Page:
The courtroom was the original reality show—before our televisions and telephones were giving us access to entertainment 24 hours a day, the local courthouse was the best show in town. Free, drama-filled, exciting, and the bonus of seeing someone hauled away in handcuffs. As television invaded our culture, shows like Perry Mason, the Defenders, LA Law, the Good Wife, and the ever-present Law & Order, along with dozens of other lawyer-based shows, became the representation of our legal system in the minds of the public.
The true turning point in putting real court cases in the public eye was the OJ Simpson case in 1994. That case had lots of drama and made Court TV one of the most watched networks on cable TV. But as Court TV found out, and what all those in the legal profession already know, reality is far less exciting than the cases on TV and in movies. Rarely is there a true “Perry Mason moment,” and the cross-examination of a witness never ends in a screaming match between Tom Cruise and Jack Nicholson.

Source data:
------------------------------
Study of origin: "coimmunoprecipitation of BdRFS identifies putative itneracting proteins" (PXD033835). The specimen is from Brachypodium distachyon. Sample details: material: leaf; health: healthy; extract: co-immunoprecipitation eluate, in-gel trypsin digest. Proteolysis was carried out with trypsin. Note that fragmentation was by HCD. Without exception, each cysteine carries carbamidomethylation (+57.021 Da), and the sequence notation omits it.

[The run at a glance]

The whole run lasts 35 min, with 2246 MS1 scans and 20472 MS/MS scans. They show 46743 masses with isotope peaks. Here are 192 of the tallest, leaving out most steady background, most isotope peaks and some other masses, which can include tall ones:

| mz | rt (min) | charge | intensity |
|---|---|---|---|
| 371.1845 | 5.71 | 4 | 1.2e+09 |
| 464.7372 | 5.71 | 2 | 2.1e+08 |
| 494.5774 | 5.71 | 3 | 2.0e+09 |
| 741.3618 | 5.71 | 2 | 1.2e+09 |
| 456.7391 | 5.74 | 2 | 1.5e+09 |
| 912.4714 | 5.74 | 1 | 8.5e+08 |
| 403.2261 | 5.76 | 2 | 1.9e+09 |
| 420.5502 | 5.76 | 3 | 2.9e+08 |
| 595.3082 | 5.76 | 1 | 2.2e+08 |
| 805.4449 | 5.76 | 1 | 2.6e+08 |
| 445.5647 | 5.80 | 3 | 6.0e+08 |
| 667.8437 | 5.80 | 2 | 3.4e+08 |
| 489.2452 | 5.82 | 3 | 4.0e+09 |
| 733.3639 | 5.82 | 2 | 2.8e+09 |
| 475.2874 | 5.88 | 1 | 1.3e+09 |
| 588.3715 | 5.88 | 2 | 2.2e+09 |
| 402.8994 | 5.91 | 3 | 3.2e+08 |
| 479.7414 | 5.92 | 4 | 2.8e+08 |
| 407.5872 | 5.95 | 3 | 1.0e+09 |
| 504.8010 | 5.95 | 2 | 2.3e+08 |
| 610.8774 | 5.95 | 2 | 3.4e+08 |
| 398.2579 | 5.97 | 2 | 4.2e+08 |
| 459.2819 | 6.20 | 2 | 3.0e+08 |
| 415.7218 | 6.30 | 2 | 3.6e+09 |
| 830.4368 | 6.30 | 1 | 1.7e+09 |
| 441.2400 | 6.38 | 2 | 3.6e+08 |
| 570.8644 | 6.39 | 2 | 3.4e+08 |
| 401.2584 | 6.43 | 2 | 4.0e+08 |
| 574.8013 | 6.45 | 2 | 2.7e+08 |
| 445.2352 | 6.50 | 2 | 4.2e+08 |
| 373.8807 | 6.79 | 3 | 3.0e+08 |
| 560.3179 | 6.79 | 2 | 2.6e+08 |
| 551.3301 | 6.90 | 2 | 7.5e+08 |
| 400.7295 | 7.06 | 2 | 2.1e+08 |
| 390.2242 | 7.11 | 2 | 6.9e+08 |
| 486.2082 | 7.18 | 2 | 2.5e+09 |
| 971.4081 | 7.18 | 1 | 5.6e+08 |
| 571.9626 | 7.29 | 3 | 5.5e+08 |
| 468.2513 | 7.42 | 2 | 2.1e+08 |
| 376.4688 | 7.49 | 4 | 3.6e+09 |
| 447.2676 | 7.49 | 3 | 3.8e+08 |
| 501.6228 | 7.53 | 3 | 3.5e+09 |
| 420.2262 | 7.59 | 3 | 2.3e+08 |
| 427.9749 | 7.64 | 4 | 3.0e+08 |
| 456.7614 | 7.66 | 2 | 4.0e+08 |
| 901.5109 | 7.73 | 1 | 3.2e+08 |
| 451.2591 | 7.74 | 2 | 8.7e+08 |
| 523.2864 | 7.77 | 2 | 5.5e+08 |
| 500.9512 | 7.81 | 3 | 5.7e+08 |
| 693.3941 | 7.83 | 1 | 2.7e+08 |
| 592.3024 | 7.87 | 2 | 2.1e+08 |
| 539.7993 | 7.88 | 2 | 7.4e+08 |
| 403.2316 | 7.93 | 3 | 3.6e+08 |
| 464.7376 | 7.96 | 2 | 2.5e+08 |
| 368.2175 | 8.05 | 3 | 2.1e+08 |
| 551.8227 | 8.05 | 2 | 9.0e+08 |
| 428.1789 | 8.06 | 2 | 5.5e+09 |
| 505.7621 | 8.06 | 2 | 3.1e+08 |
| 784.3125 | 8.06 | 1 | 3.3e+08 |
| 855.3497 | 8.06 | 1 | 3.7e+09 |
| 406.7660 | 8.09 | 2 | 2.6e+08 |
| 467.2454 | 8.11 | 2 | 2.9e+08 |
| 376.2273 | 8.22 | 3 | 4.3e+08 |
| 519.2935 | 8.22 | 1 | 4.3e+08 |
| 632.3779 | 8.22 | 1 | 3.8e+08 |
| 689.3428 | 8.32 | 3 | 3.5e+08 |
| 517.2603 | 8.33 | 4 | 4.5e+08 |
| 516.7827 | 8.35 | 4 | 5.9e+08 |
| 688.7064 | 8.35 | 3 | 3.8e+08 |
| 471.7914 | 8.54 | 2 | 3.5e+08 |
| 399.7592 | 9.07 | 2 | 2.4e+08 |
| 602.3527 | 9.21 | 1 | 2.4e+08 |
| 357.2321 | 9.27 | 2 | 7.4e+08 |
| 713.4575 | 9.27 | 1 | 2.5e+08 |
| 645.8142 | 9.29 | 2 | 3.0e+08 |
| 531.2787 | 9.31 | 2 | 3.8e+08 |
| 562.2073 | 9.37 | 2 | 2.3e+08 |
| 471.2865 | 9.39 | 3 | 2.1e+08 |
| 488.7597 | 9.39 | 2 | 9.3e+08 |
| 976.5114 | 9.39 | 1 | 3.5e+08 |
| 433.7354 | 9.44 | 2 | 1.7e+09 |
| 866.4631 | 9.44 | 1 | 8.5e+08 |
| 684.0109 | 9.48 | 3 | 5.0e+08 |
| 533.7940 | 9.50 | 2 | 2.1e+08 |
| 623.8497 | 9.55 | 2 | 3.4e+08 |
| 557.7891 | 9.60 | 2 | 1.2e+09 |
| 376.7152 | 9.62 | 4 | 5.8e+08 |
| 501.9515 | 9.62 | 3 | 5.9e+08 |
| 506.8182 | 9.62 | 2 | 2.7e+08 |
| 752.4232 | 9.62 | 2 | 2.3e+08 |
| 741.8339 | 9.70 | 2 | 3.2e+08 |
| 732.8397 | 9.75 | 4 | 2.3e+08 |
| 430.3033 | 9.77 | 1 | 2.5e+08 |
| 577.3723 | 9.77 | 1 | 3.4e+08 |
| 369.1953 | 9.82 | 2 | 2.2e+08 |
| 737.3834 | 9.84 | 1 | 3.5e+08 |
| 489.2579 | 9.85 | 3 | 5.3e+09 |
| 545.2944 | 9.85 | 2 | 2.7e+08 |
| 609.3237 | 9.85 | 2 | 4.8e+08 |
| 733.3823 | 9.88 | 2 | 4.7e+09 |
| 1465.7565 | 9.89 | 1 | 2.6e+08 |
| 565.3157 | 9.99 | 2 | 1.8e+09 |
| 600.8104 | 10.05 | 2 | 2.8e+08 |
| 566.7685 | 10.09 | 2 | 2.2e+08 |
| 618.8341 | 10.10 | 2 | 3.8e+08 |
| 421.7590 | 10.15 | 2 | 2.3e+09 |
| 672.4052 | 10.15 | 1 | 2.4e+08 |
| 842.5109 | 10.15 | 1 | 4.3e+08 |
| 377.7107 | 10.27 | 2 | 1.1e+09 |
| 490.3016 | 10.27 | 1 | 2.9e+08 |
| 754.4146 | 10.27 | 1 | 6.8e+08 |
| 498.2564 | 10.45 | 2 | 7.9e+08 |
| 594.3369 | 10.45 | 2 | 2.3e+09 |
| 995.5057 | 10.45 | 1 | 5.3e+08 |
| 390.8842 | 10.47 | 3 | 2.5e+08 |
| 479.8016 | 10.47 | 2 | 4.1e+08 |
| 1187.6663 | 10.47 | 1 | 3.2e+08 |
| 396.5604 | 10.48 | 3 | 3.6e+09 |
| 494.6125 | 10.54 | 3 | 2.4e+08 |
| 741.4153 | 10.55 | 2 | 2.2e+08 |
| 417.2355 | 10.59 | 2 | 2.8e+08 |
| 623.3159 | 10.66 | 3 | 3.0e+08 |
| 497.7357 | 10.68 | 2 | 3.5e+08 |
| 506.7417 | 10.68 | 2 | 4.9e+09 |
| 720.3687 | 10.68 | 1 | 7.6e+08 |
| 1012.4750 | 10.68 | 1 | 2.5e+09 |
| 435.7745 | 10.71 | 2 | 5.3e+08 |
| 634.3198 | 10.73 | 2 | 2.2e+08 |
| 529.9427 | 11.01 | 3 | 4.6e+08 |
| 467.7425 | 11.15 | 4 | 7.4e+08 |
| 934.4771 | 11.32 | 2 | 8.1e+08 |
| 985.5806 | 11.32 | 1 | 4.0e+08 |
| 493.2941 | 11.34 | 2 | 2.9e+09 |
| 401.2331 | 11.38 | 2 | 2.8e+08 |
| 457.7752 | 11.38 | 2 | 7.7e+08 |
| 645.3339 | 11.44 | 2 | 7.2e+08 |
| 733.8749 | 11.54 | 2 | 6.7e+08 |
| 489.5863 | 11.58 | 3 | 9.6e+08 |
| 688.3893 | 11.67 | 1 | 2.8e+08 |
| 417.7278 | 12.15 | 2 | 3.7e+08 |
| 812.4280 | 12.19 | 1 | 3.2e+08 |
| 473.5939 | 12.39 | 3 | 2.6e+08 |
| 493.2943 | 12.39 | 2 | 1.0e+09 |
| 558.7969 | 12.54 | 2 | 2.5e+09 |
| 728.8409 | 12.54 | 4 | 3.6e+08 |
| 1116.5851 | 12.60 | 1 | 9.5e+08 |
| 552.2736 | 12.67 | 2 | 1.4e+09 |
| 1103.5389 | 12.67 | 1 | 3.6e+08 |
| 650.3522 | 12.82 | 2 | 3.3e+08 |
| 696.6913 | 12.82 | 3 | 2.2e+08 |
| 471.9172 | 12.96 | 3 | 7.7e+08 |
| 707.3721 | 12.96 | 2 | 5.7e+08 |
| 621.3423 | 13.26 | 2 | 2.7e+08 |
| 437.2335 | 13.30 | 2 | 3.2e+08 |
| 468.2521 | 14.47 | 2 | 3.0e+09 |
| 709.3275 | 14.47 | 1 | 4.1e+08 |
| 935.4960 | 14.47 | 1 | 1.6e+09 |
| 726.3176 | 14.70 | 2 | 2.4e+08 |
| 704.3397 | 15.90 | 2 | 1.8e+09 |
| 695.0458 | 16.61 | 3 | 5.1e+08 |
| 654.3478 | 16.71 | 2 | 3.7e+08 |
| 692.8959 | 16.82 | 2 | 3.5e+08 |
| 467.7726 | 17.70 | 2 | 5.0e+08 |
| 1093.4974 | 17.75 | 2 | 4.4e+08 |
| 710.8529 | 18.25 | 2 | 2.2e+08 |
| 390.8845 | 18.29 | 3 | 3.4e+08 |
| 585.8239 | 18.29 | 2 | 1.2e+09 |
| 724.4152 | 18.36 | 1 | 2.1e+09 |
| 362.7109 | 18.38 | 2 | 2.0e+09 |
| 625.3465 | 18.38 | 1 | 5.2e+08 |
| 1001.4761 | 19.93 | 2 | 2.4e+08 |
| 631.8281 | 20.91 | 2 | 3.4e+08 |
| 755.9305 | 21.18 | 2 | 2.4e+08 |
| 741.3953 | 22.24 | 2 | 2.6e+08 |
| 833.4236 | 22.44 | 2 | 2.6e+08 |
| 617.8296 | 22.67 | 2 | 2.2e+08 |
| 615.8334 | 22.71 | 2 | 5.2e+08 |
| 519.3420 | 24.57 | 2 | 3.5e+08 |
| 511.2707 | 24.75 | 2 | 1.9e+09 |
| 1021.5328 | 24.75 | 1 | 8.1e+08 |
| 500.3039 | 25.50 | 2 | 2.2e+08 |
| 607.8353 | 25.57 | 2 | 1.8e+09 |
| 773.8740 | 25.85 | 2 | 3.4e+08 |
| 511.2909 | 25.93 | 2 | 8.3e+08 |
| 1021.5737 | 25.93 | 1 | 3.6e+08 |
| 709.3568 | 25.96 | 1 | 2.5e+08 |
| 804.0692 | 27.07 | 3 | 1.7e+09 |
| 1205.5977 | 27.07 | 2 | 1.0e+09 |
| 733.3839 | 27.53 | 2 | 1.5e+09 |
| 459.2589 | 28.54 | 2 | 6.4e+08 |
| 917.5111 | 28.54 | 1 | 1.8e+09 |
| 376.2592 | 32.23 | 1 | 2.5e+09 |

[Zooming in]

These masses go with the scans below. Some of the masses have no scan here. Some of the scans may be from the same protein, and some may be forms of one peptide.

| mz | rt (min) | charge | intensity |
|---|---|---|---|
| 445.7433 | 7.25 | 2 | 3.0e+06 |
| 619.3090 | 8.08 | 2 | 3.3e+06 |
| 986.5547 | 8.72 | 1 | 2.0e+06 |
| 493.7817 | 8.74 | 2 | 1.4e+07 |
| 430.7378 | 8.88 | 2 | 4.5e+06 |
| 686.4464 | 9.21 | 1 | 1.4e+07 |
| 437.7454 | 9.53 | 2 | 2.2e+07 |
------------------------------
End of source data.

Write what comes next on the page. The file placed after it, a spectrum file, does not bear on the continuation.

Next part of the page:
Before the proliferation of social media, lawyers and judges were already concerned with the “CSI effect”—the expectation of jurors that the evidence will definitively prove the guilt or innocence of a defendant. This also is exceedingly rare. Whether in criminal or civil court, the case is rarely cracked, and no one ever confesses on the witness chair. Cases that are clear cut never make it to the courtroom. They are settled or a plea agreement is reached well before a jury enters a courtroom. Nevertheless, the entertainment world has given the impression that such exciting moments are inevitable in a courtroom. Lawyers have had to counteract the CSI Effect by educating juries at the outset of a case that such moments don’t really exist.